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Questions and answers on the Machinists vote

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By Chuck Taylor
Herald Writer
Published:
  • Demonstrators at the District 751 Machinists hall in Everett today urged a no vote on Boeing's proposed contract extension.

    Mark Mulligan / The Herald

    Demonstrators at the District 751 Machinists hall in Everett today urged a no vote on Boeing's proposed contract extension.

Members of the International Association of Machinists and Aerospace Workers (IAM) are voting today on a proposed contract extension in which the Boeing Co. promises to do final assembly of the new 777X in Everett and build the plane's wings in Washington -- if union members are willing to accept major changes in previously negotiated benefits.
If you haven't been paying close attention, here are some questions and answers to prepare you for the election's results.
Q: What is at stake in today's voting?
A: The outcome could determine where Boeing builds the next iteration of the popular and profitable 777, dubbed the 777X. The new version of the widebody plane will have carbon-fiber-composite wings and other improvements to make it more fuel-efficient.
The present 777 was designed and has been built exclusively in Everett for almost 20 years. Boeing says if it doesn't get what it wants, it will explore siting 777X work outside Washington.
That means 777 work in Everett could eventually dry up. Today, about 19,700 Boeing employees are directly involved in 777 production. A state study estimates that another 9,400 Washingtonians are indirectly employed in 777 work at suppliers and other businesses.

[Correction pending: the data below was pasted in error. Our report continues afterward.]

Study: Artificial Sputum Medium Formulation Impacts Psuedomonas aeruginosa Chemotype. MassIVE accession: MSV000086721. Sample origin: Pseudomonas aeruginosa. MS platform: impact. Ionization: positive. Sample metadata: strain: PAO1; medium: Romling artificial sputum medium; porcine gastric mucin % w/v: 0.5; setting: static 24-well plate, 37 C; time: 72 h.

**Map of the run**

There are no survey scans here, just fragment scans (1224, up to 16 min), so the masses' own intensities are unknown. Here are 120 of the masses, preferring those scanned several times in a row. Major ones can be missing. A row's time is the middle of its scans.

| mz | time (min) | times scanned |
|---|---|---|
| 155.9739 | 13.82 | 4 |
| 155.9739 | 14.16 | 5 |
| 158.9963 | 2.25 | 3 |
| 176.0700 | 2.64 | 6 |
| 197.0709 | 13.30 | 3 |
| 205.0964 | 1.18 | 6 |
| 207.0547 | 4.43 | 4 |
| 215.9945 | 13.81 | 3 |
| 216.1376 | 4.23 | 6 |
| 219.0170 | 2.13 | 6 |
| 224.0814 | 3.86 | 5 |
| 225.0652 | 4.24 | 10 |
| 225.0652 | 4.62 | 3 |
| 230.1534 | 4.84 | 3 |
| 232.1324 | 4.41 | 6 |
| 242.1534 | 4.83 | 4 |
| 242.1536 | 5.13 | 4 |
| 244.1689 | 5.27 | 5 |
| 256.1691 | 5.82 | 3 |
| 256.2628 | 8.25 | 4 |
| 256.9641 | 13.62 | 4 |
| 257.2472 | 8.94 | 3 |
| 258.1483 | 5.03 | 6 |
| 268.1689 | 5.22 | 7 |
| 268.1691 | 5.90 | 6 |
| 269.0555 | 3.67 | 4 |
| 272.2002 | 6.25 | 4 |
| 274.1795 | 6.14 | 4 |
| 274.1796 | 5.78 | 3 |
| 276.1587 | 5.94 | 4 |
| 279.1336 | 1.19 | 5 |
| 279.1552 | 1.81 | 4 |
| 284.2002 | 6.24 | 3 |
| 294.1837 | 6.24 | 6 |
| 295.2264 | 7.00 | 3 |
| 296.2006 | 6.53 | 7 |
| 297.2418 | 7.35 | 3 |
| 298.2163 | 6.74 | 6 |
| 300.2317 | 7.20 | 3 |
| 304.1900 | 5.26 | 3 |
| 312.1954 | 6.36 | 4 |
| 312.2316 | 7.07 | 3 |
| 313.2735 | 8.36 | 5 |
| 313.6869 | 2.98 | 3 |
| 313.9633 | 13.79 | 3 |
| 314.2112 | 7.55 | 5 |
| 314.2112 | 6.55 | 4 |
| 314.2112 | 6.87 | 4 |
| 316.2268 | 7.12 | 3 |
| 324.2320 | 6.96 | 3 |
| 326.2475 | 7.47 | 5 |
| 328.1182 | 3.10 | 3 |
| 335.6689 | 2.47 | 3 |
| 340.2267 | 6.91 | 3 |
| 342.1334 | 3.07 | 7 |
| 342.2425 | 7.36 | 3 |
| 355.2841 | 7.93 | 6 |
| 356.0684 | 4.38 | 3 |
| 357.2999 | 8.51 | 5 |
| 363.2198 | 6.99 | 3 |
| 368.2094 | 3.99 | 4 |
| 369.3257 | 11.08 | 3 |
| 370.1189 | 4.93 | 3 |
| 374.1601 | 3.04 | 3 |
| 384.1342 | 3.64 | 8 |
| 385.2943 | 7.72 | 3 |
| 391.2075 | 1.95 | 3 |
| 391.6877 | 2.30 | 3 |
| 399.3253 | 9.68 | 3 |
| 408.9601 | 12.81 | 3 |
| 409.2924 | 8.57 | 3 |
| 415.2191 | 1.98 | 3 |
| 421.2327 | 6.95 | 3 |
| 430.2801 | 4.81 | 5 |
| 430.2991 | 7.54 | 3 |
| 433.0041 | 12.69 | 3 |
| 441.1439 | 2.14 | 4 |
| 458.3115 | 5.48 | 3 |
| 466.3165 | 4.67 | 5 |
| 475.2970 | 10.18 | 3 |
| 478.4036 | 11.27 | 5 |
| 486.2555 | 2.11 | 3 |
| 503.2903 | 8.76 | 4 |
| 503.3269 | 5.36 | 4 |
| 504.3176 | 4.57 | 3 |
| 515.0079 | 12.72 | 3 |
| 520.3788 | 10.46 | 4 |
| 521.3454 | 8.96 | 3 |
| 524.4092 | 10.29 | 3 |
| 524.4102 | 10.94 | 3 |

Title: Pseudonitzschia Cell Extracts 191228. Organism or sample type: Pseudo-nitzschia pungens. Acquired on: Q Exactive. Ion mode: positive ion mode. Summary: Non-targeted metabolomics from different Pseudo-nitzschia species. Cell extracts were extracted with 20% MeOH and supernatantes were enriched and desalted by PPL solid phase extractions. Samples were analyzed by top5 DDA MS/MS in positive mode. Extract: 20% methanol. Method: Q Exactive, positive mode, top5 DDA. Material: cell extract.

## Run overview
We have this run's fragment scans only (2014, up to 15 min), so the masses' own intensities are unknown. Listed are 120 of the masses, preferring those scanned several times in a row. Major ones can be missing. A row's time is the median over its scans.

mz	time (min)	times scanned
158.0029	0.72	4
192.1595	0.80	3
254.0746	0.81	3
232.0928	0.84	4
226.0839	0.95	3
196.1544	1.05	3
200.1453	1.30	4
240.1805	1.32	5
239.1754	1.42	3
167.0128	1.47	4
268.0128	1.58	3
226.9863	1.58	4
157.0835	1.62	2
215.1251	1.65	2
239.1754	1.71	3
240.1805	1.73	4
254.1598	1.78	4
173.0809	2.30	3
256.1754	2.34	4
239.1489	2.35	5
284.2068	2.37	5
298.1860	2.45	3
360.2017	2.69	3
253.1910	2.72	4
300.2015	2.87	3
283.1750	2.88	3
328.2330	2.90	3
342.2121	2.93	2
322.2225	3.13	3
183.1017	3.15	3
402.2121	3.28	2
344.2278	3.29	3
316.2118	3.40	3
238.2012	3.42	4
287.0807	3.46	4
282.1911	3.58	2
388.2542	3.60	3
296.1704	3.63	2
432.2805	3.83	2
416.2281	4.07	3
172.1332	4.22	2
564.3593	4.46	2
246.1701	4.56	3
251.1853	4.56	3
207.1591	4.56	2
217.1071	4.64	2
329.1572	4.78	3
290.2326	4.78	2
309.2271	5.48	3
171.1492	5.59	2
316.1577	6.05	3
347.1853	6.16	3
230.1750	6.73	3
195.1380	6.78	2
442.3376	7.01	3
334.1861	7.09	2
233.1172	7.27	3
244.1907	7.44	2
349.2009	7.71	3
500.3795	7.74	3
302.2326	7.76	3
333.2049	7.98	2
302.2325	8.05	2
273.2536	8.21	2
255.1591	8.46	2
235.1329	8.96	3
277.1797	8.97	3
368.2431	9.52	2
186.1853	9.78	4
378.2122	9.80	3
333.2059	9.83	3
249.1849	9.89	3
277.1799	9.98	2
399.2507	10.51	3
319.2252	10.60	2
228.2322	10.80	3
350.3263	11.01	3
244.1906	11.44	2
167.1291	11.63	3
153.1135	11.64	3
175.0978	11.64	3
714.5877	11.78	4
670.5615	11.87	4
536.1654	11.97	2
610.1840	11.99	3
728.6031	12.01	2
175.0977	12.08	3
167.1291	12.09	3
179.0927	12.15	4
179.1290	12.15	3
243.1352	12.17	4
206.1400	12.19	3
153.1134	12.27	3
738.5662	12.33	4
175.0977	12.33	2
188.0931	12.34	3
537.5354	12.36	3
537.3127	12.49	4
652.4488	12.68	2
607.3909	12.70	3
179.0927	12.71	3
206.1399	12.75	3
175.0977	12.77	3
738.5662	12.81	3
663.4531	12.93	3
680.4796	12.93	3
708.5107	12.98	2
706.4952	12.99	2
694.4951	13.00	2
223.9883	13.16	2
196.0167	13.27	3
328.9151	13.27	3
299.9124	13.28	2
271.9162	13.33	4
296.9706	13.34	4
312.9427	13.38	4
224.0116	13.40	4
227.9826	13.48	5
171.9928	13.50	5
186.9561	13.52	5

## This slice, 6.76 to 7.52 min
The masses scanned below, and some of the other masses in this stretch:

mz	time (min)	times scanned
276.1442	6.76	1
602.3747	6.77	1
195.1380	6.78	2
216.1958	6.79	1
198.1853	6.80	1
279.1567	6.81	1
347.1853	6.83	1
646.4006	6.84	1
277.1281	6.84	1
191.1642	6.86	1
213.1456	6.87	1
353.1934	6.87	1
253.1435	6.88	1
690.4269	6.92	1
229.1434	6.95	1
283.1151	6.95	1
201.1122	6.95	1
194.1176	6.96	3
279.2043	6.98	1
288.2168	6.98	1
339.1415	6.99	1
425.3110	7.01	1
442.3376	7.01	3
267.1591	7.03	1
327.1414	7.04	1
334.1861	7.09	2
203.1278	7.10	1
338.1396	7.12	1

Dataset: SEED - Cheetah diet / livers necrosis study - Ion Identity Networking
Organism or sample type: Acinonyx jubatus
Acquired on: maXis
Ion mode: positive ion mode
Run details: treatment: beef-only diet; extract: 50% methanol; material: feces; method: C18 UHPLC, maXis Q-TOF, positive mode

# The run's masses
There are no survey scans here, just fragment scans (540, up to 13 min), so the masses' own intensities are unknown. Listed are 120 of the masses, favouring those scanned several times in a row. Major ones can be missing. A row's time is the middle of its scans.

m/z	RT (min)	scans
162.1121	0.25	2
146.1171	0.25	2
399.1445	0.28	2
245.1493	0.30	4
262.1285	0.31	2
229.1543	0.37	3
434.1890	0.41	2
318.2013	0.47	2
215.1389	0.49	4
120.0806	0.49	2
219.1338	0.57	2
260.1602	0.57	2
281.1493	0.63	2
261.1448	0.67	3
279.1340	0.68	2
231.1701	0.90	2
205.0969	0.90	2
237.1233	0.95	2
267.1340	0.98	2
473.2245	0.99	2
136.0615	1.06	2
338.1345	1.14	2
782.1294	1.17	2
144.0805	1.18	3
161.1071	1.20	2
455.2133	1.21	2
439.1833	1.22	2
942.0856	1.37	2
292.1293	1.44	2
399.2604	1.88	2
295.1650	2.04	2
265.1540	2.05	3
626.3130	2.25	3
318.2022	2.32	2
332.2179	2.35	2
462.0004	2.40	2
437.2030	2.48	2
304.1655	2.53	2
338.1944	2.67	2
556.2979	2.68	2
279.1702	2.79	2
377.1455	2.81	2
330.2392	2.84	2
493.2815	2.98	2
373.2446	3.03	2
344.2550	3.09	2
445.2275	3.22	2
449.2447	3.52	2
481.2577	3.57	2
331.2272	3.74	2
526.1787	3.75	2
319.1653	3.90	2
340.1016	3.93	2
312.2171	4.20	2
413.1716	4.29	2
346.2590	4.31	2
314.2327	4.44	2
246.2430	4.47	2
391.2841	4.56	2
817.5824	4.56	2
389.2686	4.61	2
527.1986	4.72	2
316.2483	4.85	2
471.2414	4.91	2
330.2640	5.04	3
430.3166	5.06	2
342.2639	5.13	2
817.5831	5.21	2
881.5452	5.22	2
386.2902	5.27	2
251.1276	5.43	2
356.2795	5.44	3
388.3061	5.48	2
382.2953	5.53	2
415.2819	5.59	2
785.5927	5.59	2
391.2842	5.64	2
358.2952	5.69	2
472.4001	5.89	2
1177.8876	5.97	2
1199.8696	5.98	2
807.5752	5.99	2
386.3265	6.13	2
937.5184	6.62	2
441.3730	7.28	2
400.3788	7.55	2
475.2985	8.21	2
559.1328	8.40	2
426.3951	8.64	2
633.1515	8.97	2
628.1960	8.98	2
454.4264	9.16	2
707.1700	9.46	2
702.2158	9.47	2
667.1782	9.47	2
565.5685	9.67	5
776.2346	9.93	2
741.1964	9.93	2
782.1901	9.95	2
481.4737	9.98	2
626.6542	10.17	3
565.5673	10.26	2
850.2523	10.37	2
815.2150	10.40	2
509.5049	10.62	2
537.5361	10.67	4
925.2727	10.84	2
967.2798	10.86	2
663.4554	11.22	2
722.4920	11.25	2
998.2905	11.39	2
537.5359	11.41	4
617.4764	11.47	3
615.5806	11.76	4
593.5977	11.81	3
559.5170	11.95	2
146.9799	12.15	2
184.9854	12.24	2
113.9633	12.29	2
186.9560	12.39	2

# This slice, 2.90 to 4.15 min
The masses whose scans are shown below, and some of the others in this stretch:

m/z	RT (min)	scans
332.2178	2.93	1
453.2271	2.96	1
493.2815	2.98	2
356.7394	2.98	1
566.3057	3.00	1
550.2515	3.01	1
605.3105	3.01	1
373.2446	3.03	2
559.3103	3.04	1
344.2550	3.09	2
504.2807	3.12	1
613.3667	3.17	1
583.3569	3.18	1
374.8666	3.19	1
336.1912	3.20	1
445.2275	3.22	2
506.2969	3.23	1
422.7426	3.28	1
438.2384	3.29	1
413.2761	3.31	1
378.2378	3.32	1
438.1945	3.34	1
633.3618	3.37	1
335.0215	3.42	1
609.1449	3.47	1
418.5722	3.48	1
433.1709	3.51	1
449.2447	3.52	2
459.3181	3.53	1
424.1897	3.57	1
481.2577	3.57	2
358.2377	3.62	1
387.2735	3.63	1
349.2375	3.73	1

Q: Could there be a strike?
A: Not now. The current contract doesn't expire until 2016. A no vote will simply mean that the present contract won't be extended -- at least not under the terms Boeing proposes.
Q: Who are the Machinists involved?
A: The IAM is a huge union. This contract extension would affect about 32,000 of them employed by Boeing in Washington and Oregon -- members of Seattle-based District 751. These workers include mechanics certified by the Federal Aviation Administration and other workers who do fabrication and assembly in Boeing's plants in Everett, Renton, Auburn, Frederickson and other locations. They build 737s, 747s, 767s and KC-46A tankers, 777s and 787s. Workers in South Carolina who also build the 787 are non-union and are unaffected by the vote here.
Q: What is different in this proposal from the existing contract?
A: The major changes would involve retirement plans and health-care insurance.
• Pension accrual would end in 2016, and all employees with that plan would be fully vested. The company would begin contributing to a new retirement investment fund, essentially a 401(k), at varying rates: 10 percent of pay in 2016 and 2017, 6 percent in 2018, and 4 percent thereafter.
• Workers participating in a present 401(k) plan would get increases in the company's match.
• Starting in 2016, workers 58 and older may retire with the full benefits of the old pension.
• New employees or rehired workers would receive a company retirement contribution of 4 percent.
• There would be increased employee premium contributions, higher deductible levels and greater co-pays for medical insurance.
• There would be 1 percent general wage increases in 2016, 2018, 2020 and 2023. Additional cost-of-living increases would continue as before.
• The contract in force now expires in 2016. The extension would last until 2024.
Q: What is Boeing promising in return for the concessions?
A: A letter of understanding states, in part, "the company will perform the final assembly of the 777X including 777X-8, 777X-9, and 777X-Freighter in Everett. The 777X wing fabrication and assembly work will be performed in Puget Sound. The parties agree that the company may subcontract or outsource certain 777X wing fabrication and assembly work packages, in whole or part, in order to create capacity for other 777X work packages in the Puget Sound facilities, and/or to efficiently utilize those facilities to accomplish the production and assembly of the 777X."